Our philosophy is not short-term gain. total control of the sales operation. roomy. for example zero-hours contracts for distribution staff (paid only when needed for work).. The buying experience for the Daewoo customer has been described as "a car browsing environment with the hassle factor removed". Touch-screen computers allow prospective buyers to investigate 6 . friendly car shops mostly in retail park locations. We will demonstrate honesty openly and will make car buying a delightful experience". Daewoo's launch goals were: high coverage of the country... However. but long-term customer satisfaction . Daewoo has side-stepped the traditional distribution channel and does not employ a franchised dealer network. just perfection in attention to detail . and lowest possible risk to capital.e.a fixed price strategy with no haggling.. There are no traditionally aggressive car showroom salespeople chasing commission . They will receive the utmost courtesy and attention when they require it. Second. The company view is that dealing direct strips out a profit tier of 30-35% of the price of the vehicle. First.. The Daewoo strategy for delivering those promises is revolutionary. but the way in which the cars are sold and distributed. Distribution is through a wholly-owned network of "Motor Shows". A company executive said at the time of launch "Customers will be treated as if they are in Harrods . given "permission" to explore. the Daewoo value strategy in services and product benefits is outstanding. and smaller "Car Centres". and left alone by staff unless help is requested. but also sidestep the costs for the manufacturer of promoting vehicles to distributors and the inefficiencies of independent car distributorships with no economies of scale in their operations. i. Direct distribution and partnerships achieve these goals.Daewoo's salespeople are paid salaries and are not allowed to approach a visitor to the store unless invited. where customers are welcomed.. the Daewoo distribution outlets are blatantly designed to react directly to specific points of customer dissatisfaction with traditional car dealers. There will be no sales pressure. The trade dislikes this approach. The main source of competitive differentiation for Daewoo cars is not the product offer or the price deal. but customers appear to prefer it and to choose fixed prices rather than endure the stress of bargaining. This saving is reinforced by the use of flexible employment terms.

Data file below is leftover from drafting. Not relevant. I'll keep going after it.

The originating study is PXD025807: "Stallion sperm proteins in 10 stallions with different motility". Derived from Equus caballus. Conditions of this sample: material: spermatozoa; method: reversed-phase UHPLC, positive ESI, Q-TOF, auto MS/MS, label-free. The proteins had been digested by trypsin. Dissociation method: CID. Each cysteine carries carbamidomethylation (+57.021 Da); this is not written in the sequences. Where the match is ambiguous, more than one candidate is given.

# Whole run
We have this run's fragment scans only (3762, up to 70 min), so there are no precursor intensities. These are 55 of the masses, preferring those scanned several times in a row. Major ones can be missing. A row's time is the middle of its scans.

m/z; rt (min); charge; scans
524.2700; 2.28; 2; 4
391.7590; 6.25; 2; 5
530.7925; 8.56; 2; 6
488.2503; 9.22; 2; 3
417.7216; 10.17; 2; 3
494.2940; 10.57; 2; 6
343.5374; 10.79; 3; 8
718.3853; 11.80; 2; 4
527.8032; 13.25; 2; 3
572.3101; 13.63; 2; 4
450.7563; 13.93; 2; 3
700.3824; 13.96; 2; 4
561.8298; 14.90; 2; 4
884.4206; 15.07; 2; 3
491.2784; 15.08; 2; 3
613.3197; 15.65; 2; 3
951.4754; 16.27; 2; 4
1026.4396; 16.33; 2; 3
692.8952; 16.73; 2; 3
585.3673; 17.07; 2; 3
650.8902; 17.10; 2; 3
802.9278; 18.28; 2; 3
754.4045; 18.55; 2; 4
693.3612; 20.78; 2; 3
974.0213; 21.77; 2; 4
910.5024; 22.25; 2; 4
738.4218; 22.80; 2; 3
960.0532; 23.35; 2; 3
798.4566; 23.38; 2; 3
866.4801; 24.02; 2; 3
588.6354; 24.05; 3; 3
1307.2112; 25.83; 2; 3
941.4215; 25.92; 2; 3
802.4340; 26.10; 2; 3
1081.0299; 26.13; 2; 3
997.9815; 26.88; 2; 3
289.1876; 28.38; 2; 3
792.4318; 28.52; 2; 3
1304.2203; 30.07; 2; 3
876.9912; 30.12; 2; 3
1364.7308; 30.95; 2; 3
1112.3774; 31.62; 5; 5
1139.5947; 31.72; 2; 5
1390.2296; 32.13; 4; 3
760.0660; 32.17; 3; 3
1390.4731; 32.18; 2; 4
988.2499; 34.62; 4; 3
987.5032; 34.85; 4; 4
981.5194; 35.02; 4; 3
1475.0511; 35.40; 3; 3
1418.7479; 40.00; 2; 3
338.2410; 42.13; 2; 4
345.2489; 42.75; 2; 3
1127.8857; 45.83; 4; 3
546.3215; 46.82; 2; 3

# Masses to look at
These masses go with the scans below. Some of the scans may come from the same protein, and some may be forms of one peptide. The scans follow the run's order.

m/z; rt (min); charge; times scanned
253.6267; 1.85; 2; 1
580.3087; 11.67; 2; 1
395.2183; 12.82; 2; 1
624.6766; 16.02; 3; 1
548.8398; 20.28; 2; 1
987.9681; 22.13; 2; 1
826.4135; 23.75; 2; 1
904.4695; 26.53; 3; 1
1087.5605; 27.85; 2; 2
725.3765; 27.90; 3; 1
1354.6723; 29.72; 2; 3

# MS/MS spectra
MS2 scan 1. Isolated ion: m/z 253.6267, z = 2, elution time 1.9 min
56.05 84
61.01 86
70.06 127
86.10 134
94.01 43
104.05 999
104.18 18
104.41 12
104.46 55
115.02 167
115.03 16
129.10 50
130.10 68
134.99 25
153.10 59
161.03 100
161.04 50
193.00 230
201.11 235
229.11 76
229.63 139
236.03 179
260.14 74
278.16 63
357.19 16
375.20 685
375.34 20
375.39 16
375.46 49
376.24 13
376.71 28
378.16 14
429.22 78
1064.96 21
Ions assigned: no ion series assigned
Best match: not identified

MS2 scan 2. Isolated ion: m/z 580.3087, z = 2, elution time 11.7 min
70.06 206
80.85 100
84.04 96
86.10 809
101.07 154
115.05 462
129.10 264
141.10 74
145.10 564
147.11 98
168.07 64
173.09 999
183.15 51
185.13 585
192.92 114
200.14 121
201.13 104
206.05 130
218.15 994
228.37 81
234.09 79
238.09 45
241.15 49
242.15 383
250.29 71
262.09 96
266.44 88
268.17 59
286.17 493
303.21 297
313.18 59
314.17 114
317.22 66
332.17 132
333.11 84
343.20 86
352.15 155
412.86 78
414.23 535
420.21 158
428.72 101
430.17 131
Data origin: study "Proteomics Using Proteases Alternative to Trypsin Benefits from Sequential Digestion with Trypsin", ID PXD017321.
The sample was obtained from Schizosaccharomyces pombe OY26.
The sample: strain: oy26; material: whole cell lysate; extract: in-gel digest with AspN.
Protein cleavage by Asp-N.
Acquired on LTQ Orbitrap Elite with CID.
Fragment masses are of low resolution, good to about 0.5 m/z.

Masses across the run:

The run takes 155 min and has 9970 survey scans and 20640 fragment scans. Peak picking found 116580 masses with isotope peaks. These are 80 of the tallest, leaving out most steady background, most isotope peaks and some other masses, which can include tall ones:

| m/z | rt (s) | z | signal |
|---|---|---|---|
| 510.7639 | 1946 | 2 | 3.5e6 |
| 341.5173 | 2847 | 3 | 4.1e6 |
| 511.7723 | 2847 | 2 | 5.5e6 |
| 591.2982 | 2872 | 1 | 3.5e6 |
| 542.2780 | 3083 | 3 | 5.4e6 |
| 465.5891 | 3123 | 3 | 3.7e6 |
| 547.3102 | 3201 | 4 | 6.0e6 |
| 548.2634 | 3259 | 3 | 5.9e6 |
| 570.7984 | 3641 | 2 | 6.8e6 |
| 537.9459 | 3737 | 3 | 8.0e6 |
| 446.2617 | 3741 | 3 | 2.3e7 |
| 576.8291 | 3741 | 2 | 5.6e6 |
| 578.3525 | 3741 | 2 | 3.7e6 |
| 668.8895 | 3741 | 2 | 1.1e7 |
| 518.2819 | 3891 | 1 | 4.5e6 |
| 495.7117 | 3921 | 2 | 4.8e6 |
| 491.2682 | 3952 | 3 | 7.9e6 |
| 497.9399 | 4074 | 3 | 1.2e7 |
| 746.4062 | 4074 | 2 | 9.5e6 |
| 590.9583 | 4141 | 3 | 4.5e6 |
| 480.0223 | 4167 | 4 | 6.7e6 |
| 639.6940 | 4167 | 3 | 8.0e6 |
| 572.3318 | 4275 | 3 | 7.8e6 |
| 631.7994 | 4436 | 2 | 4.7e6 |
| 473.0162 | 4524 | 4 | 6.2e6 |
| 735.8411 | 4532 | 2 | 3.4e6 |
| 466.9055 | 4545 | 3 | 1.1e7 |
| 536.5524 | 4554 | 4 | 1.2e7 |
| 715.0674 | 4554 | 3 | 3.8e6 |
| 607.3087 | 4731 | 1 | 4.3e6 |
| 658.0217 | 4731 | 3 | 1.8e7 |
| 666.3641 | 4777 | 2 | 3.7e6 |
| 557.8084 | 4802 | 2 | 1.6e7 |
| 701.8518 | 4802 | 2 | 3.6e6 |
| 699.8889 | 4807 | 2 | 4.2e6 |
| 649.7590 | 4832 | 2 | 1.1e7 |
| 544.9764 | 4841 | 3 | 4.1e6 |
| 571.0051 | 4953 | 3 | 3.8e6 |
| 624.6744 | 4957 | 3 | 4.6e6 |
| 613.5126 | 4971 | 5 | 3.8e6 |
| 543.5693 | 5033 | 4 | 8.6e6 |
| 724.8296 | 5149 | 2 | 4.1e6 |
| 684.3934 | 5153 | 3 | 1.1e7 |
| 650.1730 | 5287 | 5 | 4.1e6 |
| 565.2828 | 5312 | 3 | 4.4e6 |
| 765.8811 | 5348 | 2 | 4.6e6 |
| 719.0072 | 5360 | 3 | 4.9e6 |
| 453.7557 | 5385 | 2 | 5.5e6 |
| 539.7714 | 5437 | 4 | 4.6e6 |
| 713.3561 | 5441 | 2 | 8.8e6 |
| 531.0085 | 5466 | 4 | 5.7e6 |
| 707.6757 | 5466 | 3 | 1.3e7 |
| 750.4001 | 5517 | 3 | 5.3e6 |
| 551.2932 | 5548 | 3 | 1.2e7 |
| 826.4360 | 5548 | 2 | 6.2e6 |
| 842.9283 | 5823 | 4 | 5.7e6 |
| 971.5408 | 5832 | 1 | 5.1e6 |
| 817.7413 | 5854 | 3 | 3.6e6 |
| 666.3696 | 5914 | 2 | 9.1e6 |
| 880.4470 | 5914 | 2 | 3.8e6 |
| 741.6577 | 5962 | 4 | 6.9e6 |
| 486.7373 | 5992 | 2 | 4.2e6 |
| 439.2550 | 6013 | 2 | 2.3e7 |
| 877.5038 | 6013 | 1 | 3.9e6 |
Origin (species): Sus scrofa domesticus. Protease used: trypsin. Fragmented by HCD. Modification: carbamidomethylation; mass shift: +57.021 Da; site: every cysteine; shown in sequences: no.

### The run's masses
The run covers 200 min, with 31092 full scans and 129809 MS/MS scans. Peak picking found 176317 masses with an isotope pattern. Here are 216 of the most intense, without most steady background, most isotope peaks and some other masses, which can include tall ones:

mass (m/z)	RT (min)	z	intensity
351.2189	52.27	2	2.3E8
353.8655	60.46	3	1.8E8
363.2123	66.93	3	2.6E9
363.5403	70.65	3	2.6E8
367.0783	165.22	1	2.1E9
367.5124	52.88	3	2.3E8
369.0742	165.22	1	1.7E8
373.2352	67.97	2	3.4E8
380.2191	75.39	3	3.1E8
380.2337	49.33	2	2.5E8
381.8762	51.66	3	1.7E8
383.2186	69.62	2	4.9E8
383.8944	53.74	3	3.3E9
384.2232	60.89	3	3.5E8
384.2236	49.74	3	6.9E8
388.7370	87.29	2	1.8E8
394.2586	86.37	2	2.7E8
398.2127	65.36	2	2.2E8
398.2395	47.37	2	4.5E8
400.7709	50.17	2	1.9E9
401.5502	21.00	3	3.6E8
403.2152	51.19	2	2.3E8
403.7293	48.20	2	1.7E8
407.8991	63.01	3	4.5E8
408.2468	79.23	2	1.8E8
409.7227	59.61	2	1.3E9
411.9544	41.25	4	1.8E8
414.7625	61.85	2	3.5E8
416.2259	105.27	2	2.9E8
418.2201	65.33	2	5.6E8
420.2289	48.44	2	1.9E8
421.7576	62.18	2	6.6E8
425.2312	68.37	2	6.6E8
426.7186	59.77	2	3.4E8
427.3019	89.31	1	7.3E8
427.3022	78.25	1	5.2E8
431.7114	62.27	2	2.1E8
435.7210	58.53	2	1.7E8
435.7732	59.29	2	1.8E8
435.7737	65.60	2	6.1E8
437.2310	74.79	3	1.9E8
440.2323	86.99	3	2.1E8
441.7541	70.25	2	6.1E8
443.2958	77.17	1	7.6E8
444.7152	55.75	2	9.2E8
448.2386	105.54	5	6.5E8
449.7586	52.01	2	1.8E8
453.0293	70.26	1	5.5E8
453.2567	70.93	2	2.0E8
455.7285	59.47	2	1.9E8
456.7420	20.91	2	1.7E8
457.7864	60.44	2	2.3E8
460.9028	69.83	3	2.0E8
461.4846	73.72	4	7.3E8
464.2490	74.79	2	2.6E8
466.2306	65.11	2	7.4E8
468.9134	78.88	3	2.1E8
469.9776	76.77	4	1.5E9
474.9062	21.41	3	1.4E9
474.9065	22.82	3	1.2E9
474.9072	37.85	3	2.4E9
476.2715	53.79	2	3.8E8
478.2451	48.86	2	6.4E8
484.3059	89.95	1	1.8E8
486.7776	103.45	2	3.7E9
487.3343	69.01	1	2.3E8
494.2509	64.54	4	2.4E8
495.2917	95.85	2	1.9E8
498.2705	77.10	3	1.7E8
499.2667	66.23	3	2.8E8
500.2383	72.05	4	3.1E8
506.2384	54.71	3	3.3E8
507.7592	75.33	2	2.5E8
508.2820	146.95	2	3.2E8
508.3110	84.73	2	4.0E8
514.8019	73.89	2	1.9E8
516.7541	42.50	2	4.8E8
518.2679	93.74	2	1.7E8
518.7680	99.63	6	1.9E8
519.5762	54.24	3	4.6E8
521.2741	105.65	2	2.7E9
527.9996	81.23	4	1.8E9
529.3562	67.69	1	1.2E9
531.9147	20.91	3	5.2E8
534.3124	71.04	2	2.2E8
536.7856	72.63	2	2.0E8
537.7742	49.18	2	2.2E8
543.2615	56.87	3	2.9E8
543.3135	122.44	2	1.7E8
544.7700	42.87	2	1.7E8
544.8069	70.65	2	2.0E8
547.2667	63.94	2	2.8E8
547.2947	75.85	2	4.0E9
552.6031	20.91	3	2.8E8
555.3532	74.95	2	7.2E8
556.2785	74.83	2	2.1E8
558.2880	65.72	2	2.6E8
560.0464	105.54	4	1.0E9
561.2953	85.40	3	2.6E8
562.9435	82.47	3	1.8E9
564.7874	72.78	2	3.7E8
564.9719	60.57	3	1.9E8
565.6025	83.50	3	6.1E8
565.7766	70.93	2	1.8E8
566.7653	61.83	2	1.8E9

The Halfords mechanics are Daewoo-trained. but when they do they will travel some distance to see the cars they want to see. New car purchases are made infrequently and for most consumers are a major investment buyers do not look at new cars often. Thirty of Halfords superstores will include Daewoo car salesrooms by the end of 1996. Unsurprisingly.its income comes from service and repair and increased customer traffic. A coffee bar provides the facility to sit and think. not the showroom. the motoring superstore chain owned by Boots. Daewoo has "unbundled" them. Daewoo relies on a small number of flagship sites to pull in buyers to see the cars. Servicing and maintenance for Daewoo cars is provided through a collaborative deal with Halfords. and used car sales. service support. The strategy here is based on partnership. The major problem is servicing.early in 1997 the Halfords' outlets were already providing 20% of Daewoo's retail sales volume. 7 . Test drives can be arranged to and from the home. where the market requirements are almost opposite to those for new car showrooms – there need to be many sites because customers do not want to travel far for service and repair. Because each of these has very different requirements. and the floors are soft enough so that high-heels do not clip and draw attention. and Daewoo staff will be present in the Halfords stores to ensure staff receive the customer service promised. and visited by 30 million people a year. reducing investment in the network. but are fitted into the network wherever this does not detract from market positioning of the new cars. The aisles are wide enough to accommodate a doublebuggy. Halfords does not earn commission for car sales . and refunds/exchanges can be made in the first month by the buyer who remains unsure about his/her purchase.choices and finance options (not competing for the computer with their children who have their own touch-screen computers to design their own cars in the supervised creche and playroom area). but they need to be small because of operational efficiencies in servicing modern cars. and all 136 branches will provide service for Daewoo cars . Daewoo's strategy also recognizes that there are three important elements to the car business: new car sales. Used car sales are important.